Friday, June 1, 2007

The Return of Folk Art: Is Social Media Leading Us Back to our Roots?

In browsing through YouTube today I was thinking about the importance of the musicologist and folklorist Alan Lomax in bringing obscure American folk music to mainstream media outlets. Through Lomax's recordings in the mid-20th century we gained access to pivotal and influential artists such as Leadbelly, Muddy Waters, Woody Guthrie and other performers who have become icons of American culture. Their songs have been "mashed" (covered) countless times by popular artists, creating a legacy of profitable operations for music publishers everywhere. Lomax' subjects were far from slick: some were in or just out of prisons, sitting on tin shack porches in the backwaters of the deep South, up in the mountains of Appalachia - it would be fair to call most of them "nobodies" by the standards of any day.

Today I can turn to YouTube and get a catalog of folk performances with breadth that far outstrips anything that Lomax was able to acquire through his years of sojourns. The average teen humming a song on the edge of her bed in front of a webcam is not likely to become a new Jelly Roll Morton, much less a Sade, but voices such as this have restored the concept of folk art being something that anyone can create for anybody. Which of these performances is worth watching? The new Lomaxes of the world are us, the audience, providing accolades through our use and ranking of their content. Mainstream content being transformed in this environment through mashing is the equivalent of a seamstress cutting up scraps from a designer dress to make a beautiful quilt - it returns the content to its roots as a resource for new folk communication.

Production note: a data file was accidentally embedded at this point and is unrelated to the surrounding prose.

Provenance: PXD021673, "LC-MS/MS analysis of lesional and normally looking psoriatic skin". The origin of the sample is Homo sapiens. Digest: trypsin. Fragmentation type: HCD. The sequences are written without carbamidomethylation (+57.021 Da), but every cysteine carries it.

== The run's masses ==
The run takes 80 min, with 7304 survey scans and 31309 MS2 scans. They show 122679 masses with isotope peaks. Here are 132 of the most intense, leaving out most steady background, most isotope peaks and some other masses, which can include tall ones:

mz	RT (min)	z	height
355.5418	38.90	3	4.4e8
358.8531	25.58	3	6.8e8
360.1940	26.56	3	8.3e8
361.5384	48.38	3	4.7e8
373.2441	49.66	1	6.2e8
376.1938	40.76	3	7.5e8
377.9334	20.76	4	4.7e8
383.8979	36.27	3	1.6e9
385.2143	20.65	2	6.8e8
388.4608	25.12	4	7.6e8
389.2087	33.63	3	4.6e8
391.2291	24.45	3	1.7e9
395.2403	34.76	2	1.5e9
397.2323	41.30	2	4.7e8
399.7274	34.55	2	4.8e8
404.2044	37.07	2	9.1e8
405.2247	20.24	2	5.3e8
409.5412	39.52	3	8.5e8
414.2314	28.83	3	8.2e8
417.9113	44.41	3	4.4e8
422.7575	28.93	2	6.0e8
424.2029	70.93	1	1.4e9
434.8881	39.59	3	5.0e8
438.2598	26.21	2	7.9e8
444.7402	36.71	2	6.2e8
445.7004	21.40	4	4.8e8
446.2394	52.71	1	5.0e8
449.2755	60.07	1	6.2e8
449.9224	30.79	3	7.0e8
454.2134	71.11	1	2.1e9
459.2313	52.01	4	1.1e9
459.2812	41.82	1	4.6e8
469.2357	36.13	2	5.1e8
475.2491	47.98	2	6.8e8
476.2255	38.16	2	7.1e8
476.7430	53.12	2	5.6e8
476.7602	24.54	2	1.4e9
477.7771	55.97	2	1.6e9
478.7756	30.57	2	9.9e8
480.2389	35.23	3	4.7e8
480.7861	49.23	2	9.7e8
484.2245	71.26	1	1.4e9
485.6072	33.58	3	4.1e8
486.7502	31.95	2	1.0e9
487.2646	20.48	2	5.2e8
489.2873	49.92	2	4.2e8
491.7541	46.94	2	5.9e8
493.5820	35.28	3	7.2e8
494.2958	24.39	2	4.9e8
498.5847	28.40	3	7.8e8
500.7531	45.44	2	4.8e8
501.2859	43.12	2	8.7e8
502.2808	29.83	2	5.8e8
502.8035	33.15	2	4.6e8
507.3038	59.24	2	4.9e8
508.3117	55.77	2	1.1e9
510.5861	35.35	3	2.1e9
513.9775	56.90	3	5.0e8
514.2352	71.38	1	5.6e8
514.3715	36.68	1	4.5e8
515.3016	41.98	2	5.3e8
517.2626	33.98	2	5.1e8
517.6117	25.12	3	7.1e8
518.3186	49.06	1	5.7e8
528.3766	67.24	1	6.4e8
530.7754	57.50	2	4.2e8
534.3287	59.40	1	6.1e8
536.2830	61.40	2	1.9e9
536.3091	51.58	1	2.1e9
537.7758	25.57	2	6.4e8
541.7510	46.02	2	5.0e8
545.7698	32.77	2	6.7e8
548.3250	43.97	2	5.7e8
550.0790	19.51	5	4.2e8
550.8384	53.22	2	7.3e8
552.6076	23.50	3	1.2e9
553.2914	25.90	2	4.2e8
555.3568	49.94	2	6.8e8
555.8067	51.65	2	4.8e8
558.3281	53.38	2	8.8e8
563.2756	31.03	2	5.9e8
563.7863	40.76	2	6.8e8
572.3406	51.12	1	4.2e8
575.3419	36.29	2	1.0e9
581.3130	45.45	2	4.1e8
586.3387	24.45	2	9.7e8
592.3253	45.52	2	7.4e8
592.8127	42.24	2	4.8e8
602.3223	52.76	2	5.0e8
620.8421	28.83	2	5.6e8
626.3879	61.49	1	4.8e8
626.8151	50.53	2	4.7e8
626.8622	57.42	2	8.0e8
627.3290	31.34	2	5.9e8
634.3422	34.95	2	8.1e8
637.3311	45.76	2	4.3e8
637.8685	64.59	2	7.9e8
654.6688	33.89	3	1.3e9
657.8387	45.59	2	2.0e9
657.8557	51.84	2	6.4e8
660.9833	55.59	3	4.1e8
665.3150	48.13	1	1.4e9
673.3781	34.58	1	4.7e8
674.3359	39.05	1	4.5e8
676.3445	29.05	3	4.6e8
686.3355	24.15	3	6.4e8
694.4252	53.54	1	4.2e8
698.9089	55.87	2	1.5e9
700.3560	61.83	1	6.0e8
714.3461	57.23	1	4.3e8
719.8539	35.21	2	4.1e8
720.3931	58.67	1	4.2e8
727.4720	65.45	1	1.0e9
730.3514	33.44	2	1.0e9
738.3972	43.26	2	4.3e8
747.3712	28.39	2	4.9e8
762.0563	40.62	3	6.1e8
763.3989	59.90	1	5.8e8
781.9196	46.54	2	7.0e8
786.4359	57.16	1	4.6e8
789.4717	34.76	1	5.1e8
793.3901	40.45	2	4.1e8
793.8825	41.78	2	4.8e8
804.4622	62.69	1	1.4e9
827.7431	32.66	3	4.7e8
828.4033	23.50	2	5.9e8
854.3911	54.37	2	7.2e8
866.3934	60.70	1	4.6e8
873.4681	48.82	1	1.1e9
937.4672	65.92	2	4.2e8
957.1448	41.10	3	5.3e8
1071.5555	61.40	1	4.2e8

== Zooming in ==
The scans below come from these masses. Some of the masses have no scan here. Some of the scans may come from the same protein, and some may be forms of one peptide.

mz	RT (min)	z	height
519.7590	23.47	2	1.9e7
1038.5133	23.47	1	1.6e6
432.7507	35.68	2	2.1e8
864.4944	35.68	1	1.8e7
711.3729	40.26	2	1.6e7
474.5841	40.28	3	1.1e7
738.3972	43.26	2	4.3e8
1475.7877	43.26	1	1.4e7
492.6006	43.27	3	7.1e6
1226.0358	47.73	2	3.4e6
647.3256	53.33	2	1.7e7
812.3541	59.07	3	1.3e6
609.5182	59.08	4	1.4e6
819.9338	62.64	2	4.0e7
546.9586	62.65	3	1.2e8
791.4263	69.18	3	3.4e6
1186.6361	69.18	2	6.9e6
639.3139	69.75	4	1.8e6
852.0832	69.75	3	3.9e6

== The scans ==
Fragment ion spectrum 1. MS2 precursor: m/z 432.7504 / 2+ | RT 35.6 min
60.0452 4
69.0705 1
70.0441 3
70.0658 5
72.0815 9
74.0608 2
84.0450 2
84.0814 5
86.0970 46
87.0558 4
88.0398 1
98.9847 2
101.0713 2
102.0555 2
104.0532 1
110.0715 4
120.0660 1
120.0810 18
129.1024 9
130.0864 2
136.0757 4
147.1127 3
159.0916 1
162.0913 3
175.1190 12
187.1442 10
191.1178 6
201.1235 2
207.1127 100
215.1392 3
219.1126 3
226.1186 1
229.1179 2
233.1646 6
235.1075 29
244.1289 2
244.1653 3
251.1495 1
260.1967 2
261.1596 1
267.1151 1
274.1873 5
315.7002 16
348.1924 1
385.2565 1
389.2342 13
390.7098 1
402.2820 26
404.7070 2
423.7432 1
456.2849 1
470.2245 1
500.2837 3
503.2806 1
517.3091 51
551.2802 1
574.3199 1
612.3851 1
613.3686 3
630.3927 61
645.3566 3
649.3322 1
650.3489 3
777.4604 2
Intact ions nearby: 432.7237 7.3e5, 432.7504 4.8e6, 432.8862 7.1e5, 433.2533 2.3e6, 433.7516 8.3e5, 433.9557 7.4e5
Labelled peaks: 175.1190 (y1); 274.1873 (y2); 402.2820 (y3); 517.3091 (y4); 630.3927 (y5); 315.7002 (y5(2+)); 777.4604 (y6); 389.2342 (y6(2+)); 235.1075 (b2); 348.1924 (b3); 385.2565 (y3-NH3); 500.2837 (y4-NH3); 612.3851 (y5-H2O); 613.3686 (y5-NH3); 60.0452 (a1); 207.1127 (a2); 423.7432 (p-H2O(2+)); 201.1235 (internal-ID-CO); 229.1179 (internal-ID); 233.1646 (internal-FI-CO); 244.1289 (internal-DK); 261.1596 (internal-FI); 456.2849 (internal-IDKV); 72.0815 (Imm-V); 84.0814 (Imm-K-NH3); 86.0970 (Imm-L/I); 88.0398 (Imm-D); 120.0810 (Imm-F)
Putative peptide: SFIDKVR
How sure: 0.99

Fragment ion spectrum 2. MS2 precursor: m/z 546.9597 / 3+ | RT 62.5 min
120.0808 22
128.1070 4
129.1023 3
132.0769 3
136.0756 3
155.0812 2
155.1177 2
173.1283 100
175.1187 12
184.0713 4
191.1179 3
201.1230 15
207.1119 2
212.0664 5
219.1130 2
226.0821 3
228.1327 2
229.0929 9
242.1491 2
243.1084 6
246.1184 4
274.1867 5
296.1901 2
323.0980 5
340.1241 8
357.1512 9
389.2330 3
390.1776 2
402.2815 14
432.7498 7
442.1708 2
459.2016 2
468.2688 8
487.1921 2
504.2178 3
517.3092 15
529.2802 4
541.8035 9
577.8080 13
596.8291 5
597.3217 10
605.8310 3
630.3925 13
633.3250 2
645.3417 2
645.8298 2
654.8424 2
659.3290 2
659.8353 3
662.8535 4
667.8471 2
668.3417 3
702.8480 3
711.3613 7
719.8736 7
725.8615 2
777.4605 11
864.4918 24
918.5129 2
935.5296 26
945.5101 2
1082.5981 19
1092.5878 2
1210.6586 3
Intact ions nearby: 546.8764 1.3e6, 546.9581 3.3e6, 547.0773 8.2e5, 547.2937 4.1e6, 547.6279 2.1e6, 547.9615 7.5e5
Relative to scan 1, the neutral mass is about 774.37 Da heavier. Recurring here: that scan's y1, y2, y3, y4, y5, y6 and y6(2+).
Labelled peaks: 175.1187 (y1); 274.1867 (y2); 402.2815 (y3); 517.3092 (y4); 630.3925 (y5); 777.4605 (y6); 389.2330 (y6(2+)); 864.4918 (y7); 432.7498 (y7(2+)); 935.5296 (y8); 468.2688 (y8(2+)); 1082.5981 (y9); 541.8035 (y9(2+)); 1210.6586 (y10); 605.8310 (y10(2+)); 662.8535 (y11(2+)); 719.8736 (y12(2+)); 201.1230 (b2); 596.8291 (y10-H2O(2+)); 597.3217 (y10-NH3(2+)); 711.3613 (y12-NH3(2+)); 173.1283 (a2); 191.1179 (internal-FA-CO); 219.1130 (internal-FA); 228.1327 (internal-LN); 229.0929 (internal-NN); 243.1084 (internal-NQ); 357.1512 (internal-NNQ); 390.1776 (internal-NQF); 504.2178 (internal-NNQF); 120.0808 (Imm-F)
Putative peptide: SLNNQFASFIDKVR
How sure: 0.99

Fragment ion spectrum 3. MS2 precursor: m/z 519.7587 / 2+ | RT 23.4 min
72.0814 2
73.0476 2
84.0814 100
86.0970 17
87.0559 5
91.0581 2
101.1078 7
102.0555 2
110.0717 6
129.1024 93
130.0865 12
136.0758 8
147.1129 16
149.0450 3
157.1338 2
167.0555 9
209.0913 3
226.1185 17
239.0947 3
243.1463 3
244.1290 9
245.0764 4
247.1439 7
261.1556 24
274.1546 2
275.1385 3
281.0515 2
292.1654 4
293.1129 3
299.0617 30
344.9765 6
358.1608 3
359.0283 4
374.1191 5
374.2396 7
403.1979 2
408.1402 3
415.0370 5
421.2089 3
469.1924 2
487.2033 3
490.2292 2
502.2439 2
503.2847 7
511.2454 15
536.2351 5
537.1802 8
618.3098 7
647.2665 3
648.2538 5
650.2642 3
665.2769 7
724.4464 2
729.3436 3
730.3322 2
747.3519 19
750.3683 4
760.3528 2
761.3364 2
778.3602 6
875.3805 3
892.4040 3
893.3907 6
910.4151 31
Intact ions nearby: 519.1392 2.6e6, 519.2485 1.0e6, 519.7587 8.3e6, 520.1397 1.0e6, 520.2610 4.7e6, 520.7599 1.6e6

When one goes into a major city you're surrounded oftentimes by street performers of various kinds, usually average at best but often enough inspiring in both their content and in the context in which they've chosen to perform. YouTube makes everyone's home a street corner, re-integrating our modern American culture that has been decimated by the automobile cult with its look-alike shopping strips that discourage folk activities in favor of consuming finished goods. Finished and packaged content still matters in a very important way, but I think that we're only at the very leading edge of understanding how profoundly human communications have been affected by services such as YouTube. The emerging dominant culture of the 21st century will be unplugged and unmediated folk culture, free to be free or commercial or whatever it desires to be in the moment. What Lomax exposed through 20th century technology YouTube will unite through the 21st century's direct communications between folk artists and their audiences.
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